I thought should do a few posts in general and advanced about Electro Static Discharge(ESD). There are a lot of small things which can trip up anyone doing circuit designing for the first time. Firstly, ESD protection at the input is something you should do when designing a product which is meant to be sold anywhere. One is because ESD can definitely ruin your devices and secondly because standards mandate that you provide protection for it.
You provide ESD protection to places where someone can actually touch your device. This is mostly at the input side like cable connectors, and power inputs. When a human body is charged up, it can deliver voltages in the Kilovolt range for a short duration. For those of you who didn’t know, it’s the same shock that you get when you touch a metallic doorknob after walking around on a carpet. This high voltage is more than enough to fry the circuits you can physically touch. So it’s imperative that you protect the circuits from ESD.
The usual method to do it is via TVS diodes. These are diodes which are placed at the input to protect against ESD. In order to simulate ESD events in a test lab, we have a standard called IEC 61000-4-2 which defines the test procedures and various voltage levels of protection. The device under test is applied with contact voltages of up to ±8KV for a tiny interval of time for a Level 4 rating(I will get into the specific test some other day if there is interest). The device should ideally be able to survive this ESD strike. As you see, both positive and negative ESD pulses are given to a circuit as you can be positively or negatively charged in real life.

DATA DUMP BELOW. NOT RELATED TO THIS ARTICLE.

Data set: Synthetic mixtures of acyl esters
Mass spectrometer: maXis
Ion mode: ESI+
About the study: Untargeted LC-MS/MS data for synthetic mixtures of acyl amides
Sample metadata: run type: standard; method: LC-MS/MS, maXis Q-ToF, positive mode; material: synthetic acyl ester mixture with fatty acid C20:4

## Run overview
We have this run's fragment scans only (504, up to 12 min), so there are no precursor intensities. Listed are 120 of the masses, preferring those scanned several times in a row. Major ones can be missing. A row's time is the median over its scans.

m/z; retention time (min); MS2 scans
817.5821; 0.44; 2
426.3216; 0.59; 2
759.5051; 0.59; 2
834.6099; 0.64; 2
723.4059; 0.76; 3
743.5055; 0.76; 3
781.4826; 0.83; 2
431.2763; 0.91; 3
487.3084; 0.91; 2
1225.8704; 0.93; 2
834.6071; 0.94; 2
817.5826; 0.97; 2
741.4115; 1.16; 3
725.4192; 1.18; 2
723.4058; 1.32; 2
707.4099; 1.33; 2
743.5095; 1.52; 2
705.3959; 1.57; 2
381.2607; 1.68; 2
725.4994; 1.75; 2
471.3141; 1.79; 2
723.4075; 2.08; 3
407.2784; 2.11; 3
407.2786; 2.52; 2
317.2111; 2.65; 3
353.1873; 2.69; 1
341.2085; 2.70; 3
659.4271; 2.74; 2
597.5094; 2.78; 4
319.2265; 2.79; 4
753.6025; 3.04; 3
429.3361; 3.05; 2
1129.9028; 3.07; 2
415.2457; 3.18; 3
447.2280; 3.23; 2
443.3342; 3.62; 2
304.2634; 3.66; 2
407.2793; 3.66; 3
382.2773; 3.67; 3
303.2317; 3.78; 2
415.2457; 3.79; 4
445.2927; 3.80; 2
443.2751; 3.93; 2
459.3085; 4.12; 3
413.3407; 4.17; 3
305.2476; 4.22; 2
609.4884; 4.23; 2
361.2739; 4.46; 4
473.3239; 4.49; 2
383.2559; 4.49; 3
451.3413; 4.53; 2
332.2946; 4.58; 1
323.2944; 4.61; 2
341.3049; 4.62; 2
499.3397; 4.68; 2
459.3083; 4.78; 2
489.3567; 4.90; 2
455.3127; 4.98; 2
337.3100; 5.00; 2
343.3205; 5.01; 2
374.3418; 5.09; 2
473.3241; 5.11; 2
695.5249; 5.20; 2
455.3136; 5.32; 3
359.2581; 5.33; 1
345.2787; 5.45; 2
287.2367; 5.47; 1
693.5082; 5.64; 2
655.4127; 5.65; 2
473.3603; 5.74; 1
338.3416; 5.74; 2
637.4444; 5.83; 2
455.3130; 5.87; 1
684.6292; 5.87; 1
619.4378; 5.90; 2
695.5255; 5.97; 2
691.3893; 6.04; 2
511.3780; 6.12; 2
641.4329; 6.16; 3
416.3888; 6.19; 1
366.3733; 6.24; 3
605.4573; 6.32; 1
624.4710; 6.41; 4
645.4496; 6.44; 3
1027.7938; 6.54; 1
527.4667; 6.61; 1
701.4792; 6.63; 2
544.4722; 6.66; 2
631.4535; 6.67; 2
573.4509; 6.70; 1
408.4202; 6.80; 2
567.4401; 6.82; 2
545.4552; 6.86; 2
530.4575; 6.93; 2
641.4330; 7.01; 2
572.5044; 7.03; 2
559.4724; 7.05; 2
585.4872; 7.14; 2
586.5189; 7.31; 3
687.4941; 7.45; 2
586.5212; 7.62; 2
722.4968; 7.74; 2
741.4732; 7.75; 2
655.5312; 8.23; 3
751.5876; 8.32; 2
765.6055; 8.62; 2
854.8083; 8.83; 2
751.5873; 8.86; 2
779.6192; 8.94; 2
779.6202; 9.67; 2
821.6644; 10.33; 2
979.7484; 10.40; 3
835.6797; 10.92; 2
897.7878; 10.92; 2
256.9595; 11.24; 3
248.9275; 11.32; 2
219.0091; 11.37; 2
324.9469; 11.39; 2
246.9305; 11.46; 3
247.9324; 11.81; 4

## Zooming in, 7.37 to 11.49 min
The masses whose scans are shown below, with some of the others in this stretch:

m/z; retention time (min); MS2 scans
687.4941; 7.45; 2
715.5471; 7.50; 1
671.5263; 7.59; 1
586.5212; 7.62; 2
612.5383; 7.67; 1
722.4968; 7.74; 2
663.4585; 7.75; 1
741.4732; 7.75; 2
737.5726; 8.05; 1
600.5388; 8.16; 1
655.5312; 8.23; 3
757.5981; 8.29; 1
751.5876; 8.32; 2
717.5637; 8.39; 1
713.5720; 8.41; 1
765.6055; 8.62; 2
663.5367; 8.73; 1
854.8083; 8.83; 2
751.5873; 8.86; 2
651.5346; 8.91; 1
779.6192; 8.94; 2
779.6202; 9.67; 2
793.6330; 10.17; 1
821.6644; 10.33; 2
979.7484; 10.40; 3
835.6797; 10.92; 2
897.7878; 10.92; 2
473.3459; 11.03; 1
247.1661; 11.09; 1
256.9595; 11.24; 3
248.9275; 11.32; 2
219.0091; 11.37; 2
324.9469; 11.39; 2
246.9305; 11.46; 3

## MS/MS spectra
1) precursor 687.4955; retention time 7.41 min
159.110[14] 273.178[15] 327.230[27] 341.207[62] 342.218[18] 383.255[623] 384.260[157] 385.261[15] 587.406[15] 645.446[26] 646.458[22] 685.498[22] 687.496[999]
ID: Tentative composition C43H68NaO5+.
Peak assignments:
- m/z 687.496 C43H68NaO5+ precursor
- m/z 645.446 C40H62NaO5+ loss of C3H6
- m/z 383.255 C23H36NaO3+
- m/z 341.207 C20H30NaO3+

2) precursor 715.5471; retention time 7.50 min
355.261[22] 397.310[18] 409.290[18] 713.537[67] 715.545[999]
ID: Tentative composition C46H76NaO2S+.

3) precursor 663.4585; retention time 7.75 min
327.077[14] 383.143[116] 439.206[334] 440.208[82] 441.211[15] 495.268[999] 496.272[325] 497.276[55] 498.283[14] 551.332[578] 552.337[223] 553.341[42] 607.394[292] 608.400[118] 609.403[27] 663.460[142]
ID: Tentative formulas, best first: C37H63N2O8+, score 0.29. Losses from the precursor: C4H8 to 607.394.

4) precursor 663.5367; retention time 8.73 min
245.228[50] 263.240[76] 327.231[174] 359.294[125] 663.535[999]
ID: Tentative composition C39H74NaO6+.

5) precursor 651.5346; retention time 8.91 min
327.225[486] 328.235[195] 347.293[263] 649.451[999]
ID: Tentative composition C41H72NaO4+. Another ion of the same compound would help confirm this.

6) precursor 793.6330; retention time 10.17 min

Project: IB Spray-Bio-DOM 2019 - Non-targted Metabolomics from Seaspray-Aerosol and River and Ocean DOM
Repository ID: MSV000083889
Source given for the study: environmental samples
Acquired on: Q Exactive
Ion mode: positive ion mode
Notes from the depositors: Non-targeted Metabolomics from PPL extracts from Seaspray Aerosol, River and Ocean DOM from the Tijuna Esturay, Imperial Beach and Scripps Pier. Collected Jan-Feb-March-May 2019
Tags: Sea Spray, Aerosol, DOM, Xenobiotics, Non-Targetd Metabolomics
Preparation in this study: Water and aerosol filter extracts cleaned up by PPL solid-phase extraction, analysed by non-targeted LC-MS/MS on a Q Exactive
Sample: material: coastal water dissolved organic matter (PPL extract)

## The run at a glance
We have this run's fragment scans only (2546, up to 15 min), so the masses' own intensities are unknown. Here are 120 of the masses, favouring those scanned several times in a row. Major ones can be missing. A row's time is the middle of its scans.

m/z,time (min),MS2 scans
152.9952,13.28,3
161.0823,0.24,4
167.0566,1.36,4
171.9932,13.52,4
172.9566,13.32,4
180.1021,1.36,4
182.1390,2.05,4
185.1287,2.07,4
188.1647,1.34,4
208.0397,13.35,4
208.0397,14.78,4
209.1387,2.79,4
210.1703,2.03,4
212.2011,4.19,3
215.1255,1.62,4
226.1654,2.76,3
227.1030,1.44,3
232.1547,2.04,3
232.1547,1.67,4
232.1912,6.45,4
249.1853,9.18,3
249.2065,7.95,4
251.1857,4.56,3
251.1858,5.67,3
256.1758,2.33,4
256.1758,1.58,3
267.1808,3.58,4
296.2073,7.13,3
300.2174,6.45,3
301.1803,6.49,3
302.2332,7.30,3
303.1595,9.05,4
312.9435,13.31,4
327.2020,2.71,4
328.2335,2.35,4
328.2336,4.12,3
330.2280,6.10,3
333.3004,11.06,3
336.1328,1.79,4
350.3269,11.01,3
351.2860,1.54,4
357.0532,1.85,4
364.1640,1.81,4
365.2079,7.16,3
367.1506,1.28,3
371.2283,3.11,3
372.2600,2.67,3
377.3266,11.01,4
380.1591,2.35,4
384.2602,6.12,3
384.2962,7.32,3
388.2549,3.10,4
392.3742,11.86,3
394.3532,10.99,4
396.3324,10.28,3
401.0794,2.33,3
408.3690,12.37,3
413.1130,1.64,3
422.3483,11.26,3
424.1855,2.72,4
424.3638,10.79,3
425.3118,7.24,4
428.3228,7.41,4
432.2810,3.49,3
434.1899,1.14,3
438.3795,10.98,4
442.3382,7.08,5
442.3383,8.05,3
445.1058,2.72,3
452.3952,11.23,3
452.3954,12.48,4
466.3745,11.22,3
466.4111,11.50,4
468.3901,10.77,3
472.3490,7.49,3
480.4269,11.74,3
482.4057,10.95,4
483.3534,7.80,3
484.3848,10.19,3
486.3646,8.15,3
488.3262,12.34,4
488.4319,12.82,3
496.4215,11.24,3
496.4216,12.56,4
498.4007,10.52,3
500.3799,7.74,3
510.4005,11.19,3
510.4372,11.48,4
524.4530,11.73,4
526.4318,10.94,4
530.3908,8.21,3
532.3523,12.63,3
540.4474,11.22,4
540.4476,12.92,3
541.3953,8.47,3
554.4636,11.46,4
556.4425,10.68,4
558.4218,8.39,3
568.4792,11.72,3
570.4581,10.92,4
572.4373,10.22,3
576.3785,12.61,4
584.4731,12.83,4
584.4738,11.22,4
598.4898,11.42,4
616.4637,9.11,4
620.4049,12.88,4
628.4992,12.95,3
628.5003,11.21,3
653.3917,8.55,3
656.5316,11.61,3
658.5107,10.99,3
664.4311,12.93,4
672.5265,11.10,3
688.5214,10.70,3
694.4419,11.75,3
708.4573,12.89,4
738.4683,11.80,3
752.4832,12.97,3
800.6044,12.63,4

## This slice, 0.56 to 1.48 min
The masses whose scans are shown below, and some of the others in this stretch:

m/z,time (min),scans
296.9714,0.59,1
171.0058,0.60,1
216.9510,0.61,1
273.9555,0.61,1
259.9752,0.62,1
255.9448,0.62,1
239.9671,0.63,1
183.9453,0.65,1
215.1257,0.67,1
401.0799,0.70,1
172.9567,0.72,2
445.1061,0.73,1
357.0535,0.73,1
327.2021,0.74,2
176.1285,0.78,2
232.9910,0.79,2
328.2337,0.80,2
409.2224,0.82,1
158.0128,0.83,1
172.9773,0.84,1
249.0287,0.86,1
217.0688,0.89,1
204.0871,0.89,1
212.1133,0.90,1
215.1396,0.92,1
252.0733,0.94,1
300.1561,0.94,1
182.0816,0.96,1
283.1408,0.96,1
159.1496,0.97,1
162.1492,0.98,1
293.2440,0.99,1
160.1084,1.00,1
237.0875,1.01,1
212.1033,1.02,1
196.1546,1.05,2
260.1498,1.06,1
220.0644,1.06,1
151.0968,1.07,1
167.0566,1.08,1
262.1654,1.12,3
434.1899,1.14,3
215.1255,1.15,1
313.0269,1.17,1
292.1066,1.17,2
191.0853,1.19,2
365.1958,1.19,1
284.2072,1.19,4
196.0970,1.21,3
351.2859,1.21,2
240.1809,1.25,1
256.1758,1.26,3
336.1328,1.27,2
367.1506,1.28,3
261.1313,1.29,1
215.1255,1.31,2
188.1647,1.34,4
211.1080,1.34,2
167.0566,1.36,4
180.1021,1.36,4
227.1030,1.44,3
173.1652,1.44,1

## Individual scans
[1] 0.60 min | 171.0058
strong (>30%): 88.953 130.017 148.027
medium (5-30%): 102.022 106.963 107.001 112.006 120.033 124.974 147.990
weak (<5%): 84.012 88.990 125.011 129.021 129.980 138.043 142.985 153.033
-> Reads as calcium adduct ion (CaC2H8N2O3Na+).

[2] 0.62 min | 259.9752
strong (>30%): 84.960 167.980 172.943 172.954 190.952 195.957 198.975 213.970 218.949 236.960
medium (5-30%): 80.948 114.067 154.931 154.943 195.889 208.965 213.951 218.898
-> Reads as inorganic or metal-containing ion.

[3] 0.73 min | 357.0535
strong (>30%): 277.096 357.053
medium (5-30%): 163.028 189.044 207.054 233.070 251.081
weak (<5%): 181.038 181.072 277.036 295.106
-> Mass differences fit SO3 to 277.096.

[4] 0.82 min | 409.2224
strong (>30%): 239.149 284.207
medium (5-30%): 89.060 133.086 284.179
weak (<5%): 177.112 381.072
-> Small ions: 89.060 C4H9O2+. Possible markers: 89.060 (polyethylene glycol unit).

Now, what are unidirectional and bidirectional TVS diodes? These are diodes which are designed to break down and maintain a voltage when it exceeds a predefined level. This helps it save the circuit downstream from damage. They are connected in parallel to your inputs. Here is where a common confusion occurs, should I be using unidirectional or bidirectional TVS diodes for protection? A wrong way to think of it is, “Because my ESD tests can be in the positive and negative regions, I need to use a bidirectional one for protection”. That is simply not true. If you see the VI chart comparison of the diodes you will clearly see the difference between the two. A unidirectional diode clamps the voltage level in one direction after a threshold but in the other direction, it breaks down immediately. Whereas a bidirectional one has these threshold limits on both sides. Why is this useful? Suppose your normal accepted input voltage can go negative with respect to ground-like audio signals or ±5V . If you don’t use bidirectional ones, it will simply clip the negative range and you lose the signal. Hence choose a diode based on what sort of input voltages you are expecting. Unidirectional ones are cheaper and widely used as most input signals are positive wrt the ground.